Former chief economic adviser Arvind Subramanian has claimed that India’s GDP numbers between 2011-12 and 2016-17 may have been overestimated
Mint delves into the latest controversy, which casts fresh doubts over the country’s economic data
Arvind Subramanian, former chief economic adviser (CEA) to the finance ministry, has claimed that India’s gross domestic product (GDP) numbers between 2011-12 and 2016-17 may have been overestimated. Mint delves into the latest controversy, which casts fresh doubts over the country’s economic data.
What did the former CEA say?
The former CEA said growth as measured by GDP growth rate was overestimated by 2.5 percentage points for each year between 2011-12 and 2016-17. The period spans the rule of both the UPA and NDA governments. Subramanian wrote this in a 33-page research paper published at Harvard University, saying that part of the overestimation could be related to a key methodological change that affected the measurement of the formal manufacturing sector. But for the changes, as he pointed out, actual growth during this period is likely to have been around 4.5% and not the 6.9% average, according to official estimates.
How did he justify not speaking up earlier?
Subramanian was the CEA from October 2014 to June 2018 and thus had the authority to question the numbers. He said these doubts were raised and articulated within the finance ministry, but he needed the time away from his job to do the research necessary to challenge the official numbers. He said the overestimation of figures had nothing to do with politics and the methodological changes were a result of substantive work done by technocrats, largely in the UPA government, lest it was misconstrued as another instance of an economist educated abroad speaking against a nationalist government.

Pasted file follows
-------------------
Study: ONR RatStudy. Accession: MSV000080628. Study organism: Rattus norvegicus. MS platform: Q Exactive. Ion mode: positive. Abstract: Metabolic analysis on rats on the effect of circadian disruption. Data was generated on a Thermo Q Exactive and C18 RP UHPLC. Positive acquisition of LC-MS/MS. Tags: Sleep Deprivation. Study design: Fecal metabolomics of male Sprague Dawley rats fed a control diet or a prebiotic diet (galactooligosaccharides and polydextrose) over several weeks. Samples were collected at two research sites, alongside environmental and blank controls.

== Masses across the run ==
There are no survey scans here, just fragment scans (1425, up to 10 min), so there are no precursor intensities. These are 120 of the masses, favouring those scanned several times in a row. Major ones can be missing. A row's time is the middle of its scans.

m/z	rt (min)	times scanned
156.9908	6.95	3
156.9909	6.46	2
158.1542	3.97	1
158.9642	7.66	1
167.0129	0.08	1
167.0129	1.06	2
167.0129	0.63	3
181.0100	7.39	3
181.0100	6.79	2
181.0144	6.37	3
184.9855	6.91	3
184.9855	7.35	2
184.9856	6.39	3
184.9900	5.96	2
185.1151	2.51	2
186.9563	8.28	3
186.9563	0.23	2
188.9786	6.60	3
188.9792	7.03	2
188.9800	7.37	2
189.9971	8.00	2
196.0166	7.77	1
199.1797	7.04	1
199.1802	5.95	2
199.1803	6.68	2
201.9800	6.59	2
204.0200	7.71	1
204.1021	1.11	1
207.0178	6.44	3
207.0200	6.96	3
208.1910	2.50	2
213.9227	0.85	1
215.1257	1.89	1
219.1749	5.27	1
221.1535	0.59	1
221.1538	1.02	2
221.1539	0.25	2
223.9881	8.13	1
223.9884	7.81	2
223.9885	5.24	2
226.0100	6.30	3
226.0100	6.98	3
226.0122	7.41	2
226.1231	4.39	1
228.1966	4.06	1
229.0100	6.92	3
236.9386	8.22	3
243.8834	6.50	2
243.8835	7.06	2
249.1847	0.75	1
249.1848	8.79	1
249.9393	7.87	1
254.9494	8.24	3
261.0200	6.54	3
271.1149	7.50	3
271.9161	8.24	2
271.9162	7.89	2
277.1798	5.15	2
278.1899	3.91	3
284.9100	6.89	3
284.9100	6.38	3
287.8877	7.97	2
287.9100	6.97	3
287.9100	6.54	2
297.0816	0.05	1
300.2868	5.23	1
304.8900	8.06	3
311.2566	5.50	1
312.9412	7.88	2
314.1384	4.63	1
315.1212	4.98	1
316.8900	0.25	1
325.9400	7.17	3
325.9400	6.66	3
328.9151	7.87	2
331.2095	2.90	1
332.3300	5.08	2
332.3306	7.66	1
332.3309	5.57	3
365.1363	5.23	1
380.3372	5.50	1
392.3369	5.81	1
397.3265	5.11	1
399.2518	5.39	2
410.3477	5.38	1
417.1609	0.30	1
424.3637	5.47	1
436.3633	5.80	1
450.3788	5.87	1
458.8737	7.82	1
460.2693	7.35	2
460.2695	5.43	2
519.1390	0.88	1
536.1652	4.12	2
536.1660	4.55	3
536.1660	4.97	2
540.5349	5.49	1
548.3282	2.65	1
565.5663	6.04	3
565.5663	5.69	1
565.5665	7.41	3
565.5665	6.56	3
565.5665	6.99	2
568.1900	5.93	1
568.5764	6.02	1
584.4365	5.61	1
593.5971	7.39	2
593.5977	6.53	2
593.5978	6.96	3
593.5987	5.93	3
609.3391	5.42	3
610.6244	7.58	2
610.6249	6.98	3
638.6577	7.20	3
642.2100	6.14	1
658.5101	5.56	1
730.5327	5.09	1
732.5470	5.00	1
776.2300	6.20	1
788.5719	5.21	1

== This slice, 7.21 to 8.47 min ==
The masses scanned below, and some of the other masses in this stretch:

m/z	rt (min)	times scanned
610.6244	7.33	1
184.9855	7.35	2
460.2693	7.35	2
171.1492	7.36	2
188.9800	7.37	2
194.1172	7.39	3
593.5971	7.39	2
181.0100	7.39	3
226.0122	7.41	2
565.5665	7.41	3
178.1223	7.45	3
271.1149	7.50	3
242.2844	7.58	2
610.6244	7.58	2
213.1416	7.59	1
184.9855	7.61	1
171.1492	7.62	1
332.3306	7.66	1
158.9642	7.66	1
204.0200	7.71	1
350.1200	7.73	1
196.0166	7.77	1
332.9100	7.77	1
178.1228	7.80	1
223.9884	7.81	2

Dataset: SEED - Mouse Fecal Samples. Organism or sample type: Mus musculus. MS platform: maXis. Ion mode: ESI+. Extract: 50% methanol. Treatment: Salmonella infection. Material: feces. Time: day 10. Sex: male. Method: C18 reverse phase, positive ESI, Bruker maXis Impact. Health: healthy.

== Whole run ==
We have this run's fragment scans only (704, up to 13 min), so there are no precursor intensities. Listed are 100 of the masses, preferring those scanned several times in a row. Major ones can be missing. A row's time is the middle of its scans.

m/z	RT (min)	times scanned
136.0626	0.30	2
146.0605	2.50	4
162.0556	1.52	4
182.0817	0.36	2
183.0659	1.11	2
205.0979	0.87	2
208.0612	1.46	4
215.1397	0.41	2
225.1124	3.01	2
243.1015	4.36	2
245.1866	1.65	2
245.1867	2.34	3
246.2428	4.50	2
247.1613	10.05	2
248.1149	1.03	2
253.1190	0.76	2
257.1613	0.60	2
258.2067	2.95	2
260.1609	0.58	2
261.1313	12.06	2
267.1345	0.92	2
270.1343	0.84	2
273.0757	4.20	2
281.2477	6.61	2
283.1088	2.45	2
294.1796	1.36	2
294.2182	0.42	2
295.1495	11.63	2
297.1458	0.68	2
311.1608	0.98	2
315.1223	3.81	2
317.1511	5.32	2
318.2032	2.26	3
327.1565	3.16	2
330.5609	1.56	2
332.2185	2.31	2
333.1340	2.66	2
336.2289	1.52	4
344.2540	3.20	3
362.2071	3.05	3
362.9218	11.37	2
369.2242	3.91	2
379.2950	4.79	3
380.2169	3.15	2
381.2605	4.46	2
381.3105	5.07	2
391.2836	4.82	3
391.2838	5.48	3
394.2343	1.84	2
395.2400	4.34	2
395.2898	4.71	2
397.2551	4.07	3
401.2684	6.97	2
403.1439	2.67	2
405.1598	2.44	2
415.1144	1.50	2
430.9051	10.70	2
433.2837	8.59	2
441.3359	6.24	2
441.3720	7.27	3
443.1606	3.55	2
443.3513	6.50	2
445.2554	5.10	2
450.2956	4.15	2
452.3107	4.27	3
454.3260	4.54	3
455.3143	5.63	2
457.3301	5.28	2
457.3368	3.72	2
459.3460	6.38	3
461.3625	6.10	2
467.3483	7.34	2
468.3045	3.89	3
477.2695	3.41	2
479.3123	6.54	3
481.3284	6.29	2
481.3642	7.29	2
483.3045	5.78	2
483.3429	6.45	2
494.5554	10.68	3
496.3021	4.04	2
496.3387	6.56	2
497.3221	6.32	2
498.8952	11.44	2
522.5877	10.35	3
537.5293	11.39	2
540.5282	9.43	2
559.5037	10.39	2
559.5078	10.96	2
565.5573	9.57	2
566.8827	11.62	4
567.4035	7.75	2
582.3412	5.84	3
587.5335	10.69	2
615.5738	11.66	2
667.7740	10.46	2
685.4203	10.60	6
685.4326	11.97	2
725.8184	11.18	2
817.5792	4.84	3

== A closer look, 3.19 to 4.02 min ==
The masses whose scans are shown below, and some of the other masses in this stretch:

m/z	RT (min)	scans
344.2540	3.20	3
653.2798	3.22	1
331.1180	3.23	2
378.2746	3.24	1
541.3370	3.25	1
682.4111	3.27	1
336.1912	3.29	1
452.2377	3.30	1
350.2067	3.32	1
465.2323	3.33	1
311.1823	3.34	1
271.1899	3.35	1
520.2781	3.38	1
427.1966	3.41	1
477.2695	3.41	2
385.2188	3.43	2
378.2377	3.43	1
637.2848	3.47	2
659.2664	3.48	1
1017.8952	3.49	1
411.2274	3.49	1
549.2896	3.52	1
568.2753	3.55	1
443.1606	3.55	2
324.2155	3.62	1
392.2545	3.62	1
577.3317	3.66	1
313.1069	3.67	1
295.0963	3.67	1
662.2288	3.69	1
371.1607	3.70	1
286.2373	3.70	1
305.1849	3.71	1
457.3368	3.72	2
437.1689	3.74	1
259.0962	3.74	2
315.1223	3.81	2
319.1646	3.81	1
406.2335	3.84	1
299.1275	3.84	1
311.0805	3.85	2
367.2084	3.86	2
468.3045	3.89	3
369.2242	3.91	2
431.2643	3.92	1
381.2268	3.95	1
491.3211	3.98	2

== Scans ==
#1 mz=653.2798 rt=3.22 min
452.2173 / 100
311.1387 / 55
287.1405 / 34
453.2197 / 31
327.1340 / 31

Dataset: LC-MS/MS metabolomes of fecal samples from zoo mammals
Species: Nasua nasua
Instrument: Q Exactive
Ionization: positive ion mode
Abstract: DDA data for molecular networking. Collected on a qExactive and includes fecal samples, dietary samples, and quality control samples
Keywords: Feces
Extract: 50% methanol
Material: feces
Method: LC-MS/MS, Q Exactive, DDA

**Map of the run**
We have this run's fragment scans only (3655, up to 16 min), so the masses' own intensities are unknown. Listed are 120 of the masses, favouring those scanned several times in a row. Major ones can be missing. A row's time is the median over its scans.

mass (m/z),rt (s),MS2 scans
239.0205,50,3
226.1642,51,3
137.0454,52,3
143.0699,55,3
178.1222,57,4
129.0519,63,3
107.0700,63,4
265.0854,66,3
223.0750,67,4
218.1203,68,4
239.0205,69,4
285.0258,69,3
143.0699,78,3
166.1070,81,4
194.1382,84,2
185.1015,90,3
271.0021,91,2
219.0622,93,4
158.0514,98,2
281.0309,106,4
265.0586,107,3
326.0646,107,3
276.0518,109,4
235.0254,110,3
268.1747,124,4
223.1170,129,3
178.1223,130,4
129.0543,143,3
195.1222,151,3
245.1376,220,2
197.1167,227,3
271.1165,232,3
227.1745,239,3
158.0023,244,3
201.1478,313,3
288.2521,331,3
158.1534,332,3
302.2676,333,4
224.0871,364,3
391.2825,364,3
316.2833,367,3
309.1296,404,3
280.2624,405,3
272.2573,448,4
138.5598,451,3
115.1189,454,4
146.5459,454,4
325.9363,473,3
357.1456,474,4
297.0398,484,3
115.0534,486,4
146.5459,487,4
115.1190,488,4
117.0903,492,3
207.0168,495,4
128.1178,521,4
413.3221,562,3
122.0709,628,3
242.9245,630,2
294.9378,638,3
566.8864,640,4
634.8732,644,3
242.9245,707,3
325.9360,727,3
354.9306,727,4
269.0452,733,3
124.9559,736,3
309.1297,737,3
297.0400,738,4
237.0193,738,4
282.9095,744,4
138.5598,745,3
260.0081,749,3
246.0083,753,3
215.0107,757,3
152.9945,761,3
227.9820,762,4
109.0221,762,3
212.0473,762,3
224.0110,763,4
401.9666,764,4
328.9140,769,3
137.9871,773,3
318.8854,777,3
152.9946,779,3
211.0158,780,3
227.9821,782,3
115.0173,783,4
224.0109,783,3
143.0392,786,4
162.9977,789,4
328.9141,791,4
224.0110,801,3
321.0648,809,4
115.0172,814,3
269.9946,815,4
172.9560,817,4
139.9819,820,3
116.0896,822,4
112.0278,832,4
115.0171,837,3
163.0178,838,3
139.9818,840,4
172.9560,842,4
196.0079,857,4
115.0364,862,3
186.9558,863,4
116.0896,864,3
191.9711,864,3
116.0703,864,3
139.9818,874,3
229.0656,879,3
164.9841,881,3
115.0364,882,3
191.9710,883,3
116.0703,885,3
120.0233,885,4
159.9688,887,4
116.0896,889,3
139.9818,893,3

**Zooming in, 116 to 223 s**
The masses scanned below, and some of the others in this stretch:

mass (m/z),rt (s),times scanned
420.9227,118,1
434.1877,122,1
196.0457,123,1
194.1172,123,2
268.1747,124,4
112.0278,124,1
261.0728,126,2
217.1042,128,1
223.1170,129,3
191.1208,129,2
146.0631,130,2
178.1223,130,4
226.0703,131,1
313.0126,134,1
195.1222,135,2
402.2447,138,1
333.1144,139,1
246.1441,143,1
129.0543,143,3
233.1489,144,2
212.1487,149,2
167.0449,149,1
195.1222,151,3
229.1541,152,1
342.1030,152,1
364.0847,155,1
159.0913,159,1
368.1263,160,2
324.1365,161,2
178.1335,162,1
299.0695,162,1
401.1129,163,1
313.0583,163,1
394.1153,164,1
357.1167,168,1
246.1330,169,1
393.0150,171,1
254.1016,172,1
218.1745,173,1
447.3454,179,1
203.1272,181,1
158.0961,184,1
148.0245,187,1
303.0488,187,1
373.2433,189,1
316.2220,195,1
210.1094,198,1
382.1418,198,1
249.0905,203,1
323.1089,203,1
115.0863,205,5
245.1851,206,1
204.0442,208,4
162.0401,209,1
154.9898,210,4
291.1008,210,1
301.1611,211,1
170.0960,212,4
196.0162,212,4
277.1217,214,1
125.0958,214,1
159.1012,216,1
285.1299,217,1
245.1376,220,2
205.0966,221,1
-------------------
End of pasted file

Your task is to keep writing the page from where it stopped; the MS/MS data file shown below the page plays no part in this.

What has been the govt’s response?
The government’s response has so far been measured, even as it said that it would issue a point-by-point rebuttal of Subramanian’s claims. It has said that data requirements are immense and diverse economies such as India take time to evolve relevant data sources before they can be fully aligned with the UN-adopted System of National Accounts that it adheres to. The government said a comparison of the old and new data series is not amenable to simplistic models. It pointed out that GDP growth projections by various national and international agencies are broadly in line with the statistics ministry’s estimates.
Is this controversy different from those about government data?
Subramanian’s paper does not address questions that have been at the heart of controversies in the last year or so. Those related to back-casting, upward revisions in GDP and the MCA database that a 10 May Mint article questioned. Those incidents were more about government interference in data dissemination and the data being faulty or wrongly classified.
Are the findings a cause for concern?
Subramanian’s call to revisit GDP numbers is a serious one. He hasn’t blamed any government nor hinted at there being any political overtones to the overestimation. His paper says that “the narrative of a guns-blazing India may have to cede to a more realistic one of an economy growing solidly but not spectacularly". It makes a case for a relook into all the numbers so that the government can have a considered view of the economy and take remedial steps.